Though perhaps not typically associated with the movement, comedian and ventriloquist Jeff Dunham actually has a lot in common with the "Blue Collar" comics: his comedy is mostly clean, he traffics in the same kind of humor — complete with stereotypes and a pro-America sensibility — and has become a huge hit with mainstream middle-Americans.

It's hard to believe that a ventriloquist act could become one of the most successful names in stand-up, but Jeff Dunham has done just that. With the highest-rated special in Comedy Central history and his own show on the same network, Dunham just keeps getting bigger and bigger — even though his lips never move! More »

Comedian Reno Collier gets his shots in during the Comedy Central Roast of Larry the Cable Guy, held at the Warner Bros. lot in Burbank, California on March 1, 2009. Photo by Kevin Winter/Getty Images

Reno Collier is part of the second wave of blue-collar comedy, called "Blue Collar Comedy: The Next Generation." Getting his big break as an opening act for Larry the Cable Guy, Collier quickly found success among fans of blue-collar comedy and became a regular opener for acts like Foxworthy and Ron White.

​A frequent contributor to Country Music Television, Collier may be most recognizable to many Americans as the host of NBC's reality show "The Great American Road Trip." He also scored laughs at Comedy Central's ​"Roast of Larry the Cable Guy" in 2009, proving that he could be funny outside of the blue-collar crowd. More »

Comedian John Caparulo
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Another member of "The Next Generation," Midwest native John Caparulo can be seen as the host of "Mobile Home Disasters" on CMT. He's also a regular contributor to "Chelsea Lately" and was a featured comedian on Vince Vaughn's "Wild West Comedy Show."

Like other members of "The Next Generation," Caparulo is less pigeonholed as a blue-collar comedian than his predecessors, but his roots are still firmly in working-class humor. For evidence, check out his 2009 stand-up album, "Meet Cap." It's full of home-grown laughs! More »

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Comedian Jon Reep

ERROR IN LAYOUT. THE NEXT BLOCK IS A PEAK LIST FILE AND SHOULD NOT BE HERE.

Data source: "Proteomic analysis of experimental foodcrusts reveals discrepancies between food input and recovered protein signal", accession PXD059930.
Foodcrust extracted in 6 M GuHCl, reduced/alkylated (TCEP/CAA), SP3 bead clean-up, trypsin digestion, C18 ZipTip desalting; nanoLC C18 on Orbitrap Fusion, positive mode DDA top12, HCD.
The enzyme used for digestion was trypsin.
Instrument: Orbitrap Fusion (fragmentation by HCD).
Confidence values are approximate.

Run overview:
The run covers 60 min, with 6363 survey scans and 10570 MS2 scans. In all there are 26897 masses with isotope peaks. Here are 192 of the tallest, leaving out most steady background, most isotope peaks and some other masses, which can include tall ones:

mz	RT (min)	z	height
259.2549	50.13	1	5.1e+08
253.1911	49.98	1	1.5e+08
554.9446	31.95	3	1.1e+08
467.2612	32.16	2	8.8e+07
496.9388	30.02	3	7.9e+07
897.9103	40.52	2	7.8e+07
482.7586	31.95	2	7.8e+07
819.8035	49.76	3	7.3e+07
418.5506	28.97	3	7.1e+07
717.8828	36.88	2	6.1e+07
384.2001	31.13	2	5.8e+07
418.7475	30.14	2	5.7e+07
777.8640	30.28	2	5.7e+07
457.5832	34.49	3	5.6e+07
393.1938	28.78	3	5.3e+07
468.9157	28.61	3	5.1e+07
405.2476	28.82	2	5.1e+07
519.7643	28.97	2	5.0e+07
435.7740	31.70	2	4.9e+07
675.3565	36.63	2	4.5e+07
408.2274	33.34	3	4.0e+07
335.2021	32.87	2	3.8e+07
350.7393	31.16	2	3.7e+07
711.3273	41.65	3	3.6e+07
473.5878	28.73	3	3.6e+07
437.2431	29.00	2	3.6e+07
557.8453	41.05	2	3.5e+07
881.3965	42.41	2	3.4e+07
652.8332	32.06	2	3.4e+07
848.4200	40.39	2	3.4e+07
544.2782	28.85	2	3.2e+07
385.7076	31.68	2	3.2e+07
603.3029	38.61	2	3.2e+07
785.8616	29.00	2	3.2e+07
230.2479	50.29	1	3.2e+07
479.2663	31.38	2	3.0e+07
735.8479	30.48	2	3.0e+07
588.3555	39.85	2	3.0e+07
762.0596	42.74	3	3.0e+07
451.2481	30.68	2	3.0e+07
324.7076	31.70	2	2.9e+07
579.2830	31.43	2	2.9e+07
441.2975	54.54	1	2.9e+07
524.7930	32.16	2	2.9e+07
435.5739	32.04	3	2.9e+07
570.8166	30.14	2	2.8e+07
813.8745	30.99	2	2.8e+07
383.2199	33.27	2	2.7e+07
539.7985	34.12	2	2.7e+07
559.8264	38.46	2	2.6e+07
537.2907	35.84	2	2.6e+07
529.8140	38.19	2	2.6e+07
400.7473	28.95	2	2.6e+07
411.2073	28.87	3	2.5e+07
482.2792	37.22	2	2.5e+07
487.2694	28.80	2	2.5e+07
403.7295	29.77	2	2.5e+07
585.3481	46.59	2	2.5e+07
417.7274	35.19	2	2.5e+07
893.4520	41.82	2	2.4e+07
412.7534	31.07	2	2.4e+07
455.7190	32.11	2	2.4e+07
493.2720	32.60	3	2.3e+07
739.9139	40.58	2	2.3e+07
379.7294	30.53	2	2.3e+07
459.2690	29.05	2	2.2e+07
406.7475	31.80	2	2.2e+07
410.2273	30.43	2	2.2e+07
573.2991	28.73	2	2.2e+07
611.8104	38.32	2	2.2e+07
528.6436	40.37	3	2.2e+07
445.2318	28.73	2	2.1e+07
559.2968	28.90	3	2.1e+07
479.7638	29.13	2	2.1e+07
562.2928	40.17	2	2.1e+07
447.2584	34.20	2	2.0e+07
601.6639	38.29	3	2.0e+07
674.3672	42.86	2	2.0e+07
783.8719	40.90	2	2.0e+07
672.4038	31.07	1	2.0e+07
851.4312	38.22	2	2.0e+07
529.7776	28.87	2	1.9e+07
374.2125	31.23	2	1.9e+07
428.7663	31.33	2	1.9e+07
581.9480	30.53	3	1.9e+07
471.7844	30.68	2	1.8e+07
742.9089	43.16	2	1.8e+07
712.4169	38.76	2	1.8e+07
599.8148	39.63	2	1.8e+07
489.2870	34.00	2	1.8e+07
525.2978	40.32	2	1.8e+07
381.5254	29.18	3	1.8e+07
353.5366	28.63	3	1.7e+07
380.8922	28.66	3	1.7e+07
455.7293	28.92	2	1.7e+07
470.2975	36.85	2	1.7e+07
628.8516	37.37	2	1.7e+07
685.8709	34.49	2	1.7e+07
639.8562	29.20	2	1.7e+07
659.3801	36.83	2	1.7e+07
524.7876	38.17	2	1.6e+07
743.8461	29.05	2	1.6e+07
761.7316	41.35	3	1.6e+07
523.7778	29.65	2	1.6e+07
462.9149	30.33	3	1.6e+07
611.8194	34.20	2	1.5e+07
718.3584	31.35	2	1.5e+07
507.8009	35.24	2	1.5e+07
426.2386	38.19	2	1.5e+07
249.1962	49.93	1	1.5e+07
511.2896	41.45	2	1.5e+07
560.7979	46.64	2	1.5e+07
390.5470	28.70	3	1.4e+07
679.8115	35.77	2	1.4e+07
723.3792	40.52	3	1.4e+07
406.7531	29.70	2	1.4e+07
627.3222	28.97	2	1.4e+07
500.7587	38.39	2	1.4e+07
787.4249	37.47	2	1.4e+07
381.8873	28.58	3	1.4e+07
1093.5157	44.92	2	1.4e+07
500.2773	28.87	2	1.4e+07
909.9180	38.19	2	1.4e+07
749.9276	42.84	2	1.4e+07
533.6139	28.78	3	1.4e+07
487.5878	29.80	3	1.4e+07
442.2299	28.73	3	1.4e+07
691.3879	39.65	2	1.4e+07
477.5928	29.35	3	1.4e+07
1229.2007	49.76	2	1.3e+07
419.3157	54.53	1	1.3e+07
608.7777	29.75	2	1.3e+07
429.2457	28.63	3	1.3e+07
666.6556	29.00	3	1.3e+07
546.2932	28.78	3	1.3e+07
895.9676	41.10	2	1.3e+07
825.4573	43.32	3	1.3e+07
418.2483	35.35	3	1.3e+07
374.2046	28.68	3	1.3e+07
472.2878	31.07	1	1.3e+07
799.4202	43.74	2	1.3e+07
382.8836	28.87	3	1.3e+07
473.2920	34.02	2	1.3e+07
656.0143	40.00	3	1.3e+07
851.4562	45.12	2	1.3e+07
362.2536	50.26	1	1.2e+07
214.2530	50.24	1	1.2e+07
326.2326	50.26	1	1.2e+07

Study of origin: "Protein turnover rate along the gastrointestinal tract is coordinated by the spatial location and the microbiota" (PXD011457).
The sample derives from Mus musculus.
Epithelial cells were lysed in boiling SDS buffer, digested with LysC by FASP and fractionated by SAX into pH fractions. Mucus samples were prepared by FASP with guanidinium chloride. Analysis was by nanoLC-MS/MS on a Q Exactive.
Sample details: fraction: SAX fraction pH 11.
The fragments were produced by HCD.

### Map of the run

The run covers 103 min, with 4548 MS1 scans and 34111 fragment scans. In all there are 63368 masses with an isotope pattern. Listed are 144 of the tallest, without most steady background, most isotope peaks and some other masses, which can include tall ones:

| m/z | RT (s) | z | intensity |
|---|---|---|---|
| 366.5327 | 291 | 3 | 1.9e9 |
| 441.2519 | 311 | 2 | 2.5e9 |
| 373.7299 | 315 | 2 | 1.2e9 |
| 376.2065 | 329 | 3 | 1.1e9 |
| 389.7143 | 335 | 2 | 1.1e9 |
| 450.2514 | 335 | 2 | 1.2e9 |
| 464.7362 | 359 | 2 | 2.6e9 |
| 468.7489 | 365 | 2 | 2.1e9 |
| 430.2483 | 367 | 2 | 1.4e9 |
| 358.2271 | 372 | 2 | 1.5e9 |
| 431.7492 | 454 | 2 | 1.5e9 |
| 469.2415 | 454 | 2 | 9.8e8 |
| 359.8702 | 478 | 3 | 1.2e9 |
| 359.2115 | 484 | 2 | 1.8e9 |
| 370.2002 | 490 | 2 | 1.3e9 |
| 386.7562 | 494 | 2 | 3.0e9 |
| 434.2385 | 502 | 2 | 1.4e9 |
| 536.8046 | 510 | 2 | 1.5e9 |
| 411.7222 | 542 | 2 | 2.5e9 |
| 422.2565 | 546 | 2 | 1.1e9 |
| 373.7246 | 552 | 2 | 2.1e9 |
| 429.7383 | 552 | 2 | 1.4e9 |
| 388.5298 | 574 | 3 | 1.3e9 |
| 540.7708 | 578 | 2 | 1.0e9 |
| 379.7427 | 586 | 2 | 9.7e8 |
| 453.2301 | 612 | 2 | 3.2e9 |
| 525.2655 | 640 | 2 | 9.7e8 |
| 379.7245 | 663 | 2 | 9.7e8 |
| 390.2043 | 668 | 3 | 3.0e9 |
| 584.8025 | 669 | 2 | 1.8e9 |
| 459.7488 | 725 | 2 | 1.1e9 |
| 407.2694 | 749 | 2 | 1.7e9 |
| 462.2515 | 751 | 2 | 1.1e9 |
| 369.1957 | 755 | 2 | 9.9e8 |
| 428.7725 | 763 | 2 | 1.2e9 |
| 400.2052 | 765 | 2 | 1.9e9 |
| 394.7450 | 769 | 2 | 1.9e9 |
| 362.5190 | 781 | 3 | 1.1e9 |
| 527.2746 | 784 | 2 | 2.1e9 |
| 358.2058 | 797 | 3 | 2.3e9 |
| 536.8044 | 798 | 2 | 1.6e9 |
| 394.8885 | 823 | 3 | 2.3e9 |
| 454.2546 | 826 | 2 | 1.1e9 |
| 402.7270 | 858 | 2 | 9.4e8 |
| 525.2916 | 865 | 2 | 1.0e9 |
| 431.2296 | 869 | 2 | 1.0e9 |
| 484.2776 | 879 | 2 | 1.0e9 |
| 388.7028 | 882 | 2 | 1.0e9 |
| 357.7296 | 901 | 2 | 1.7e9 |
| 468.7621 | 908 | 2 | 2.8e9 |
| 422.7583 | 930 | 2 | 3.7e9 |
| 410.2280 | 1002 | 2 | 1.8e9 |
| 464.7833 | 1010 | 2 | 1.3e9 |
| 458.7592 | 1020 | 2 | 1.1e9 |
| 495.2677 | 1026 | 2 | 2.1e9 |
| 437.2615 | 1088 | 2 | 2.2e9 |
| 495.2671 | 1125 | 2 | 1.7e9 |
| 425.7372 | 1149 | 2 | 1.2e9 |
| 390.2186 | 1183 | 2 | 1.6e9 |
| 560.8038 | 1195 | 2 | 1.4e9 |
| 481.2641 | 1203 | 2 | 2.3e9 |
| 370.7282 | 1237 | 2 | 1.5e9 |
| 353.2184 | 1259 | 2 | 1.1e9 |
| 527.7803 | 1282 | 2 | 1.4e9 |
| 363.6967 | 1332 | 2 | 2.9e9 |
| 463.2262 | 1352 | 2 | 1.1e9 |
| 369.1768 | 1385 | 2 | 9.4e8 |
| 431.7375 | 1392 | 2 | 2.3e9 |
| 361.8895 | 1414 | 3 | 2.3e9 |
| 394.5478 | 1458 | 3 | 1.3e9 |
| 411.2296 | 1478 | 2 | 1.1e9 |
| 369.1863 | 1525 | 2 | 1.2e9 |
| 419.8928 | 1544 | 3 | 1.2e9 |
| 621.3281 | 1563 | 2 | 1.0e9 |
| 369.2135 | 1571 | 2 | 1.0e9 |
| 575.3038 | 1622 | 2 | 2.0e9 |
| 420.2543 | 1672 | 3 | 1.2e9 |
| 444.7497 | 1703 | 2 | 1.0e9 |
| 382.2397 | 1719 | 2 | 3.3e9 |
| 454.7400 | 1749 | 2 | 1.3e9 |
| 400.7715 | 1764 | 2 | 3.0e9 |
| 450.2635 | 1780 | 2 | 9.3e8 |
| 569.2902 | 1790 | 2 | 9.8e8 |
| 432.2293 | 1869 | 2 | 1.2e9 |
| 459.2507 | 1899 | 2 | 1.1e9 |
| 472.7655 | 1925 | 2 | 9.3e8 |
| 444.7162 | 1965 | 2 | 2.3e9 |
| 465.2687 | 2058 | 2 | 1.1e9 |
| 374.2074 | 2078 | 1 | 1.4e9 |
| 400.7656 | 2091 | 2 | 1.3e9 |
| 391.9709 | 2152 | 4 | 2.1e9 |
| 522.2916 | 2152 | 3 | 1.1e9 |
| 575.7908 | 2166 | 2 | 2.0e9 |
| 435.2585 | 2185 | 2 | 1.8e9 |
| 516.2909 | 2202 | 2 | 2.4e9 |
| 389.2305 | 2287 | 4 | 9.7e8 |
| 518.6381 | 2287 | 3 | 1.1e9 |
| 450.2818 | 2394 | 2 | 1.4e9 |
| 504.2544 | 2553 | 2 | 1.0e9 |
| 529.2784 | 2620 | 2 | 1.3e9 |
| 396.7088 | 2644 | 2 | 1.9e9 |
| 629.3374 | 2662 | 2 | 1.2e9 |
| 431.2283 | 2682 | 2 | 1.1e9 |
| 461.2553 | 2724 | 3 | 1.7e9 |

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When stand-up comic Jon Reep won Season Five of the NBC reality series "Last Comic Standing," it was obvious that a blue-collar comedy star had been born. Though not affiliated with the other comedians or tour, it's not difficult to see that Reep's comedy is decidedly in the genre.

he describes himself as a "Metro Jethro," or someone who grew up in a small town — in this case, Hickory, North Carolina — but now resides in a big city. Reep's comedy, like other Blue Collar comedians, is based in applying those "small town" ideas to everyday life. More »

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Rodney Carrington

Comedian Rodney Carrington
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Comedian and musician Rodney Carrington are one of the top touring acts in the U.S. with six successful comedy albums under his belt. In addition to being the star of his own short-lived ABC sitcom "Rodney," Carrington went on to co-star in country star Toby Keith's movie "Beer for My Horses."

Additionally, Carrington regularly appears on CMT where music videos for his comedic country songs — with names like "Letter to My Penis" — are in heavy rotation. Though several of the blue-collar comedians combine stand-up with a country sensibility, Carrington is the only comedian on the list to successfully be both a country star and a stand-up comic.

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Kathleen Madigan

Comedian Kathleen Madigan
Photo by Alberto E. Rodriguez

Kathleen Madigan represents a different side to blue-collar comedy — not only is she the only female comedian, but whereas most others reflect Southern sensibilities, Madigan's a more middle-American, metropolitan comic. 

Like all of the blue-collar comics, though, Madigan's humor is populist and universal — she has a wealth of material about her Irish Catholic upbringing, her family and everyday life in general. She's also incredibly hard working, touring nonstop and performing in U.S.O. shows for the troops overseas. 

And, just in case there was any doubt about her blue-collar credentials, Madigan hosts a regular show on SIRIUS XM's Blue Collar Radio. Boo-yah!